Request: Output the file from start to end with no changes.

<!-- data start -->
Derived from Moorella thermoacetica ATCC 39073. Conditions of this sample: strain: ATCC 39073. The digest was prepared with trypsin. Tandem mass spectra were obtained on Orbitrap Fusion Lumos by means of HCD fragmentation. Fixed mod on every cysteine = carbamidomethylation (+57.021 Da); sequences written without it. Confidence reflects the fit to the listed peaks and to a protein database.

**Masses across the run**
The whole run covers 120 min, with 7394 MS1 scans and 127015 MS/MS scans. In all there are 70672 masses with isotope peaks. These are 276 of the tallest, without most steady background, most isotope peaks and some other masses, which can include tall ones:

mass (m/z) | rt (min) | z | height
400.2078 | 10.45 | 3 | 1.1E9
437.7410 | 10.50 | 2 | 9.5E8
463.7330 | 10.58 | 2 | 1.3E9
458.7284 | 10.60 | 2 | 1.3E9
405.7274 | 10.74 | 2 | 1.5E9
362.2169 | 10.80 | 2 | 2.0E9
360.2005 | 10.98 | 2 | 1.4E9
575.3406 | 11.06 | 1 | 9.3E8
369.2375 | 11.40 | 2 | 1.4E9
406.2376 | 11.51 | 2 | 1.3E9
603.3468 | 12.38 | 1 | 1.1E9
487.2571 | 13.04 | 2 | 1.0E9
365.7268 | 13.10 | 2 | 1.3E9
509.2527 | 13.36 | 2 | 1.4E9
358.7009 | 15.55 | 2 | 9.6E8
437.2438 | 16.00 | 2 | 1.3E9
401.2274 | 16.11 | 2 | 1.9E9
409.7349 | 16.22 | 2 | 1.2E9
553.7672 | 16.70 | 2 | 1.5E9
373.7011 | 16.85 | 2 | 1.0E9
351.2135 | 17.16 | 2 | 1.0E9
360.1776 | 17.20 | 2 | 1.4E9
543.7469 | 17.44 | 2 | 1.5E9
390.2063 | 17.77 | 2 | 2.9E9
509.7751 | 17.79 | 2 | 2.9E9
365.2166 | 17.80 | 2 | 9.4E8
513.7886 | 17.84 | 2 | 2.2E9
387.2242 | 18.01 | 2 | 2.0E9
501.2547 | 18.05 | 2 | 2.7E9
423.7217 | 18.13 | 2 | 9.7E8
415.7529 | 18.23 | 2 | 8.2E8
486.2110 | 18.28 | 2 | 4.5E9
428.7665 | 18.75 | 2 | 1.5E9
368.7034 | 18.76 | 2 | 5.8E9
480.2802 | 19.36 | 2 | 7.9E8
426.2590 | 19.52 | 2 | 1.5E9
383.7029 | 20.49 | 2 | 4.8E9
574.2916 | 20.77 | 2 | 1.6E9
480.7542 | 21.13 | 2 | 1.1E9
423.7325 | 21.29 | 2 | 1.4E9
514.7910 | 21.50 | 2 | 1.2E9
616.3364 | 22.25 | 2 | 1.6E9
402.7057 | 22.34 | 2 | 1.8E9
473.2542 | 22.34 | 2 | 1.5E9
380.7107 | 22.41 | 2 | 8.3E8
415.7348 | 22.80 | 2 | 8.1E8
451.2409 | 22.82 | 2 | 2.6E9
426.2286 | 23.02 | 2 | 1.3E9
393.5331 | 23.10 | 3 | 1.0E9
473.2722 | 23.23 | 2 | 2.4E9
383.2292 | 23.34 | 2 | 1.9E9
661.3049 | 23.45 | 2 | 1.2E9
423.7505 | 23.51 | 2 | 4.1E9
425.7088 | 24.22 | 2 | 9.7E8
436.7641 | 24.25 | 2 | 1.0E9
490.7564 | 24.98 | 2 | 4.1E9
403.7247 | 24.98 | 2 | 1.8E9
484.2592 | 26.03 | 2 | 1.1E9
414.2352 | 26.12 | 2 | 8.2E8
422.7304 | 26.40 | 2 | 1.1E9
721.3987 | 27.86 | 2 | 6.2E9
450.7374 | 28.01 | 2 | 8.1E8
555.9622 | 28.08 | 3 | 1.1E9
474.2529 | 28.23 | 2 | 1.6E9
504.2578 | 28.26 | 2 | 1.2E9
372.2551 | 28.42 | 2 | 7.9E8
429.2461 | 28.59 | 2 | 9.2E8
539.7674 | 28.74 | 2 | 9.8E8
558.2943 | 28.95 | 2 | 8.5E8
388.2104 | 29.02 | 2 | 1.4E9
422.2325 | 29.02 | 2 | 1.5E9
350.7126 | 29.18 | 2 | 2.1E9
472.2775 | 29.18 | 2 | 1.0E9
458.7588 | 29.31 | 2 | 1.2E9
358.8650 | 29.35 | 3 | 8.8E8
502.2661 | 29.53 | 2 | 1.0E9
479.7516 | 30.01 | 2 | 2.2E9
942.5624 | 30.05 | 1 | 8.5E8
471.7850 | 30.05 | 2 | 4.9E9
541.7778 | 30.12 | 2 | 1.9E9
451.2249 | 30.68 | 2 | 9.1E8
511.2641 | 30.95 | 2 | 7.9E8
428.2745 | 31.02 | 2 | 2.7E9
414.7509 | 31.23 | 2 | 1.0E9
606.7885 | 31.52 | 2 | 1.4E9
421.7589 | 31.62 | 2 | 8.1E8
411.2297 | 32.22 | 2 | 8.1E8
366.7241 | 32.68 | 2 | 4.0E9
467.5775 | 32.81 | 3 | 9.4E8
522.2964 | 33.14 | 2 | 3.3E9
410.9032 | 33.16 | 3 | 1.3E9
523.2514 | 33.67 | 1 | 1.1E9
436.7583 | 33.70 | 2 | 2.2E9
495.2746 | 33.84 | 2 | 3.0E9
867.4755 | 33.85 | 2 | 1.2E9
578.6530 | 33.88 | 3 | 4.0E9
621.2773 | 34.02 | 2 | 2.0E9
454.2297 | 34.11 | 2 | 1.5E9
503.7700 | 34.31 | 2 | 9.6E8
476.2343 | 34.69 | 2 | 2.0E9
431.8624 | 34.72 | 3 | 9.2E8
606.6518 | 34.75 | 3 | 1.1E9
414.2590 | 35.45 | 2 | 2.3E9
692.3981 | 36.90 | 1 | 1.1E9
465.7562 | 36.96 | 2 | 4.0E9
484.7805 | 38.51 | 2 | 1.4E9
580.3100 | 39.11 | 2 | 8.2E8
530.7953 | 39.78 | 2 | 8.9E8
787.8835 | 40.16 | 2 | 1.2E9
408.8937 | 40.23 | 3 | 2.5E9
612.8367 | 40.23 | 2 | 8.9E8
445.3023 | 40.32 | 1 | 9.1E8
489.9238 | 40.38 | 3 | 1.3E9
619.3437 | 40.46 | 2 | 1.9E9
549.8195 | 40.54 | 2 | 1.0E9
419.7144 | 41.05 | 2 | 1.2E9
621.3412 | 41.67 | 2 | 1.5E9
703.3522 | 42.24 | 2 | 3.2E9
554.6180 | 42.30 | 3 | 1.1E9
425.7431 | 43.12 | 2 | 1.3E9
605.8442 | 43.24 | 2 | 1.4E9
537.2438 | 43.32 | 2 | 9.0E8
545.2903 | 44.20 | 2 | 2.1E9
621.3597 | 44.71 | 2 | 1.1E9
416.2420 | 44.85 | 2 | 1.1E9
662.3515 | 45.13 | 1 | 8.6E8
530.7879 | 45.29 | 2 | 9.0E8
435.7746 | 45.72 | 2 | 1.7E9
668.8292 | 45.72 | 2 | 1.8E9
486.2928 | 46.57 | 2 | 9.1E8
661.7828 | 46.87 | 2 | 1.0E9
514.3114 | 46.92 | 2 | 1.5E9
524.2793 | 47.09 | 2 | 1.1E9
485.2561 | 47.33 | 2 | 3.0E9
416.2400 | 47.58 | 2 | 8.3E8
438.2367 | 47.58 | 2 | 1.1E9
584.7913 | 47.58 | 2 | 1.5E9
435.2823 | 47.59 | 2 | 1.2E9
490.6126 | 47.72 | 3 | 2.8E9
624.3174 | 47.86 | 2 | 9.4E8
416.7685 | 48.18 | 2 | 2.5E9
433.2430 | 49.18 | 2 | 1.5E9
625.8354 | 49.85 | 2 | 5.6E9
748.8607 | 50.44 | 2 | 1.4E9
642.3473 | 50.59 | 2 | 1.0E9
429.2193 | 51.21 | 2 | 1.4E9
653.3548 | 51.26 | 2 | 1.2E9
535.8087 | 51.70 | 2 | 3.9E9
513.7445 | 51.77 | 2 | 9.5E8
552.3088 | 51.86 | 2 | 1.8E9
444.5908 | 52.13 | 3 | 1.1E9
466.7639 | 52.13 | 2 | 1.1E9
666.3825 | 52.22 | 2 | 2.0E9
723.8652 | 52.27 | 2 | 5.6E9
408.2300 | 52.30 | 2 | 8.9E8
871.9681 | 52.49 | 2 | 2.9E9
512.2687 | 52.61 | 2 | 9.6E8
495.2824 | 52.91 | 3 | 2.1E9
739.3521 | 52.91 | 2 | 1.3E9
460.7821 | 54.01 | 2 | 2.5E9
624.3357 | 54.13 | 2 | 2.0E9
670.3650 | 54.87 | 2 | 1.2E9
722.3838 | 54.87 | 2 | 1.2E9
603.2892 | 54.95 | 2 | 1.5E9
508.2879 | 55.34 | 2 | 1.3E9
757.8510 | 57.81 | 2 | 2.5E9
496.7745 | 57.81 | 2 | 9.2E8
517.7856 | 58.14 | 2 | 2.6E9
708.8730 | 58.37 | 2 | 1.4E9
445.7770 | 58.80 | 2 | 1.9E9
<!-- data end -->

Derived from Moorella thermoacetica ATCC 39073. Conditions of this sample: strain: ATCC 39073. The digest was prepared with trypsin. Tandem mass spectra were obtained on Orbitrap Fusion Lumos by means of HCD fragmentation. Fixed mod on every cysteine = carbamidomethylation (+57.021 Da); sequences written without it. Confidence reflects the fit to the listed peaks and to a protein database.

**Masses across the run**
The whole run covers 120 min, with 7394 MS1 scans and 127015 MS/MS scans. In all there are 70672 masses with isotope peaks. These are 276 of the tallest, without most steady background, most isotope peaks and some other masses, which can include tall ones:

mass (m/z) | rt (min) | z | height
400.2078 | 10.45 | 3 | 1.1E9
437.7410 | 10.50 | 2 | 9.5E8
463.7330 | 10.58 | 2 | 1.3E9
458.7284 | 10.60 | 2 | 1.3E9
405.7274 | 10.74 | 2 | 1.5E9
362.2169 | 10.80 | 2 | 2.0E9
360.2005 | 10.98 | 2 | 1.4E9
575.3406 | 11.06 | 1 | 9.3E8
369.2375 | 11.40 | 2 | 1.4E9
406.2376 | 11.51 | 2 | 1.3E9
603.3468 | 12.38 | 1 | 1.1E9
487.2571 | 13.04 | 2 | 1.0E9
365.7268 | 13.10 | 2 | 1.3E9
509.2527 | 13.36 | 2 | 1.4E9
358.7009 | 15.55 | 2 | 9.6E8
437.2438 | 16.00 | 2 | 1.3E9
401.2274 | 16.11 | 2 | 1.9E9
409.7349 | 16.22 | 2 | 1.2E9
553.7672 | 16.70 | 2 | 1.5E9
373.7011 | 16.85 | 2 | 1.0E9
351.2135 | 17.16 | 2 | 1.0E9
360.1776 | 17.20 | 2 | 1.4E9
543.7469 | 17.44 | 2 | 1.5E9
390.2063 | 17.77 | 2 | 2.9E9
509.7751 | 17.79 | 2 | 2.9E9
365.2166 | 17.80 | 2 | 9.4E8
513.7886 | 17.84 | 2 | 2.2E9
387.2242 | 18.01 | 2 | 2.0E9
501.2547 | 18.05 | 2 | 2.7E9
423.7217 | 18.13 | 2 | 9.7E8
415.7529 | 18.23 | 2 | 8.2E8
486.2110 | 18.28 | 2 | 4.5E9
428.7665 | 18.75 | 2 | 1.5E9
368.7034 | 18.76 | 2 | 5.8E9
480.2802 | 19.36 | 2 | 7.9E8
426.2590 | 19.52 | 2 | 1.5E9
383.7029 | 20.49 | 2 | 4.8E9
574.2916 | 20.77 | 2 | 1.6E9
480.7542 | 21.13 | 2 | 1.1E9
423.7325 | 21.29 | 2 | 1.4E9
514.7910 | 21.50 | 2 | 1.2E9
616.3364 | 22.25 | 2 | 1.6E9
402.7057 | 22.34 | 2 | 1.8E9
473.2542 | 22.34 | 2 | 1.5E9
380.7107 | 22.41 | 2 | 8.3E8
415.7348 | 22.80 | 2 | 8.1E8
451.2409 | 22.82 | 2 | 2.6E9
426.2286 | 23.02 | 2 | 1.3E9
393.5331 | 23.10 | 3 | 1.0E9
473.2722 | 23.23 | 2 | 2.4E9
383.2292 | 23.34 | 2 | 1.9E9
661.3049 | 23.45 | 2 | 1.2E9
423.7505 | 23.51 | 2 | 4.1E9
425.7088 | 24.22 | 2 | 9.7E8
436.7641 | 24.25 | 2 | 1.0E9
490.7564 | 24.98 | 2 | 4.1E9
403.7247 | 24.98 | 2 | 1.8E9
484.2592 | 26.03 | 2 | 1.1E9
414.2352 | 26.12 | 2 | 8.2E8
422.7304 | 26.40 | 2 | 1.1E9
721.3987 | 27.86 | 2 | 6.2E9
450.7374 | 28.01 | 2 | 8.1E8
555.9622 | 28.08 | 3 | 1.1E9
474.2529 | 28.23 | 2 | 1.6E9
504.2578 | 28.26 | 2 | 1.2E9
372.2551 | 28.42 | 2 | 7.9E8
429.2461 | 28.59 | 2 | 9.2E8
539.7674 | 28.74 | 2 | 9.8E8
558.2943 | 28.95 | 2 | 8.5E8
388.2104 | 29.02 | 2 | 1.4E9
422.2325 | 29.02 | 2 | 1.5E9
350.7126 | 29.18 | 2 | 2.1E9
472.2775 | 29.18 | 2 | 1.0E9
458.7588 | 29.31 | 2 | 1.2E9
358.8650 | 29.35 | 3 | 8.8E8
502.2661 | 29.53 | 2 | 1.0E9
479.7516 | 30.01 | 2 | 2.2E9
942.5624 | 30.05 | 1 | 8.5E8
471.7850 | 30.05 | 2 | 4.9E9
541.7778 | 30.12 | 2 | 1.9E9
451.2249 | 30.68 | 2 | 9.1E8
511.2641 | 30.95 | 2 | 7.9E8
428.2745 | 31.02 | 2 | 2.7E9
414.7509 | 31.23 | 2 | 1.0E9
606.7885 | 31.52 | 2 | 1.4E9
421.7589 | 31.62 | 2 | 8.1E8
411.2297 | 32.22 | 2 | 8.1E8
366.7241 | 32.68 | 2 | 4.0E9
467.5775 | 32.81 | 3 | 9.4E8
522.2964 | 33.14 | 2 | 3.3E9
410.9032 | 33.16 | 3 | 1.3E9
523.2514 | 33.67 | 1 | 1.1E9
436.7583 | 33.70 | 2 | 2.2E9
495.2746 | 33.84 | 2 | 3.0E9
867.4755 | 33.85 | 2 | 1.2E9
578.6530 | 33.88 | 3 | 4.0E9
621.2773 | 34.02 | 2 | 2.0E9
454.2297 | 34.11 | 2 | 1.5E9
503.7700 | 34.31 | 2 | 9.6E8
476.2343 | 34.69 | 2 | 2.0E9
431.8624 | 34.72 | 3 | 9.2E8
606.6518 | 34.75 | 3 | 1.1E9
414.2590 | 35.45 | 2 | 2.3E9
692.3981 | 36.90 | 1 | 1.1E9
465.7562 | 36.96 | 2 | 4.0E9
484.7805 | 38.51 | 2 | 1.4E9
580.3100 | 39.11 | 2 | 8.2E8
530.7953 | 39.78 | 2 | 8.9E8
787.8835 | 40.16 | 2 | 1.2E9
408.8937 | 40.23 | 3 | 2.5E9
612.8367 | 40.23 | 2 | 8.9E8
445.3023 | 40.32 | 1 | 9.1E8
489.9238 | 40.38 | 3 | 1.3E9
619.3437 | 40.46 | 2 | 1.9E9
549.8195 | 40.54 | 2 | 1.0E9
419.7144 | 41.05 | 2 | 1.2E9
621.3412 | 41.67 | 2 | 1.5E9
703.3522 | 42.24 | 2 | 3.2E9
554.6180 | 42.30 | 3 | 1.1E9
425.7431 | 43.12 | 2 | 1.3E9
605.8442 | 43.24 | 2 | 1.4E9
537.2438 | 43.32 | 2 | 9.0E8
545.2903 | 44.20 | 2 | 2.1E9
621.3597 | 44.71 | 2 | 1.1E9
416.2420 | 44.85 | 2 | 1.1E9
662.3515 | 45.13 | 1 | 8.6E8
530.7879 | 45.29 | 2 | 9.0E8
435.7746 | 45.72 | 2 | 1.7E9
668.8292 | 45.72 | 2 | 1.8E9
486.2928 | 46.57 | 2 | 9.1E8
661.7828 | 46.87 | 2 | 1.0E9
514.3114 | 46.92 | 2 | 1.5E9
524.2793 | 47.09 | 2 | 1.1E9
485.2561 | 47.33 | 2 | 3.0E9
416.2400 | 47.58 | 2 | 8.3E8
438.2367 | 47.58 | 2 | 1.1E9
584.7913 | 47.58 | 2 | 1.5E9
435.2823 | 47.59 | 2 | 1.2E9
490.6126 | 47.72 | 3 | 2.8E9
624.3174 | 47.86 | 2 | 9.4E8
416.7685 | 48.18 | 2 | 2.5E9
433.2430 | 49.18 | 2 | 1.5E9
625.8354 | 49.85 | 2 | 5.6E9
748.8607 | 50.44 | 2 | 1.4E9
642.3473 | 50.59 | 2 | 1.0E9
429.2193 | 51.21 | 2 | 1.4E9
653.3548 | 51.26 | 2 | 1.2E9
535.8087 | 51.70 | 2 | 3.9E9
513.7445 | 51.77 | 2 | 9.5E8
552.3088 | 51.86 | 2 | 1.8E9
444.5908 | 52.13 | 3 | 1.1E9
466.7639 | 52.13 | 2 | 1.1E9
666.3825 | 52.22 | 2 | 2.0E9
723.8652 | 52.27 | 2 | 5.6E9
408.2300 | 52.30 | 2 | 8.9E8
871.9681 | 52.49 | 2 | 2.9E9
512.2687 | 52.61 | 2 | 9.6E8
495.2824 | 52.91 | 3 | 2.1E9
739.3521 | 52.91 | 2 | 1.3E9
460.7821 | 54.01 | 2 | 2.5E9
624.3357 | 54.13 | 2 | 2.0E9
670.3650 | 54.87 | 2 | 1.2E9
722.3838 | 54.87 | 2 | 1.2E9
603.2892 | 54.95 | 2 | 1.5E9
508.2879 | 55.34 | 2 | 1.3E9
757.8510 | 57.81 | 2 | 2.5E9
496.7745 | 57.81 | 2 | 9.2E8
517.7856 | 58.14 | 2 | 2.6E9
708.8730 | 58.37 | 2 | 1.4E9
445.7770 | 58.80 | 2 | 1.9E9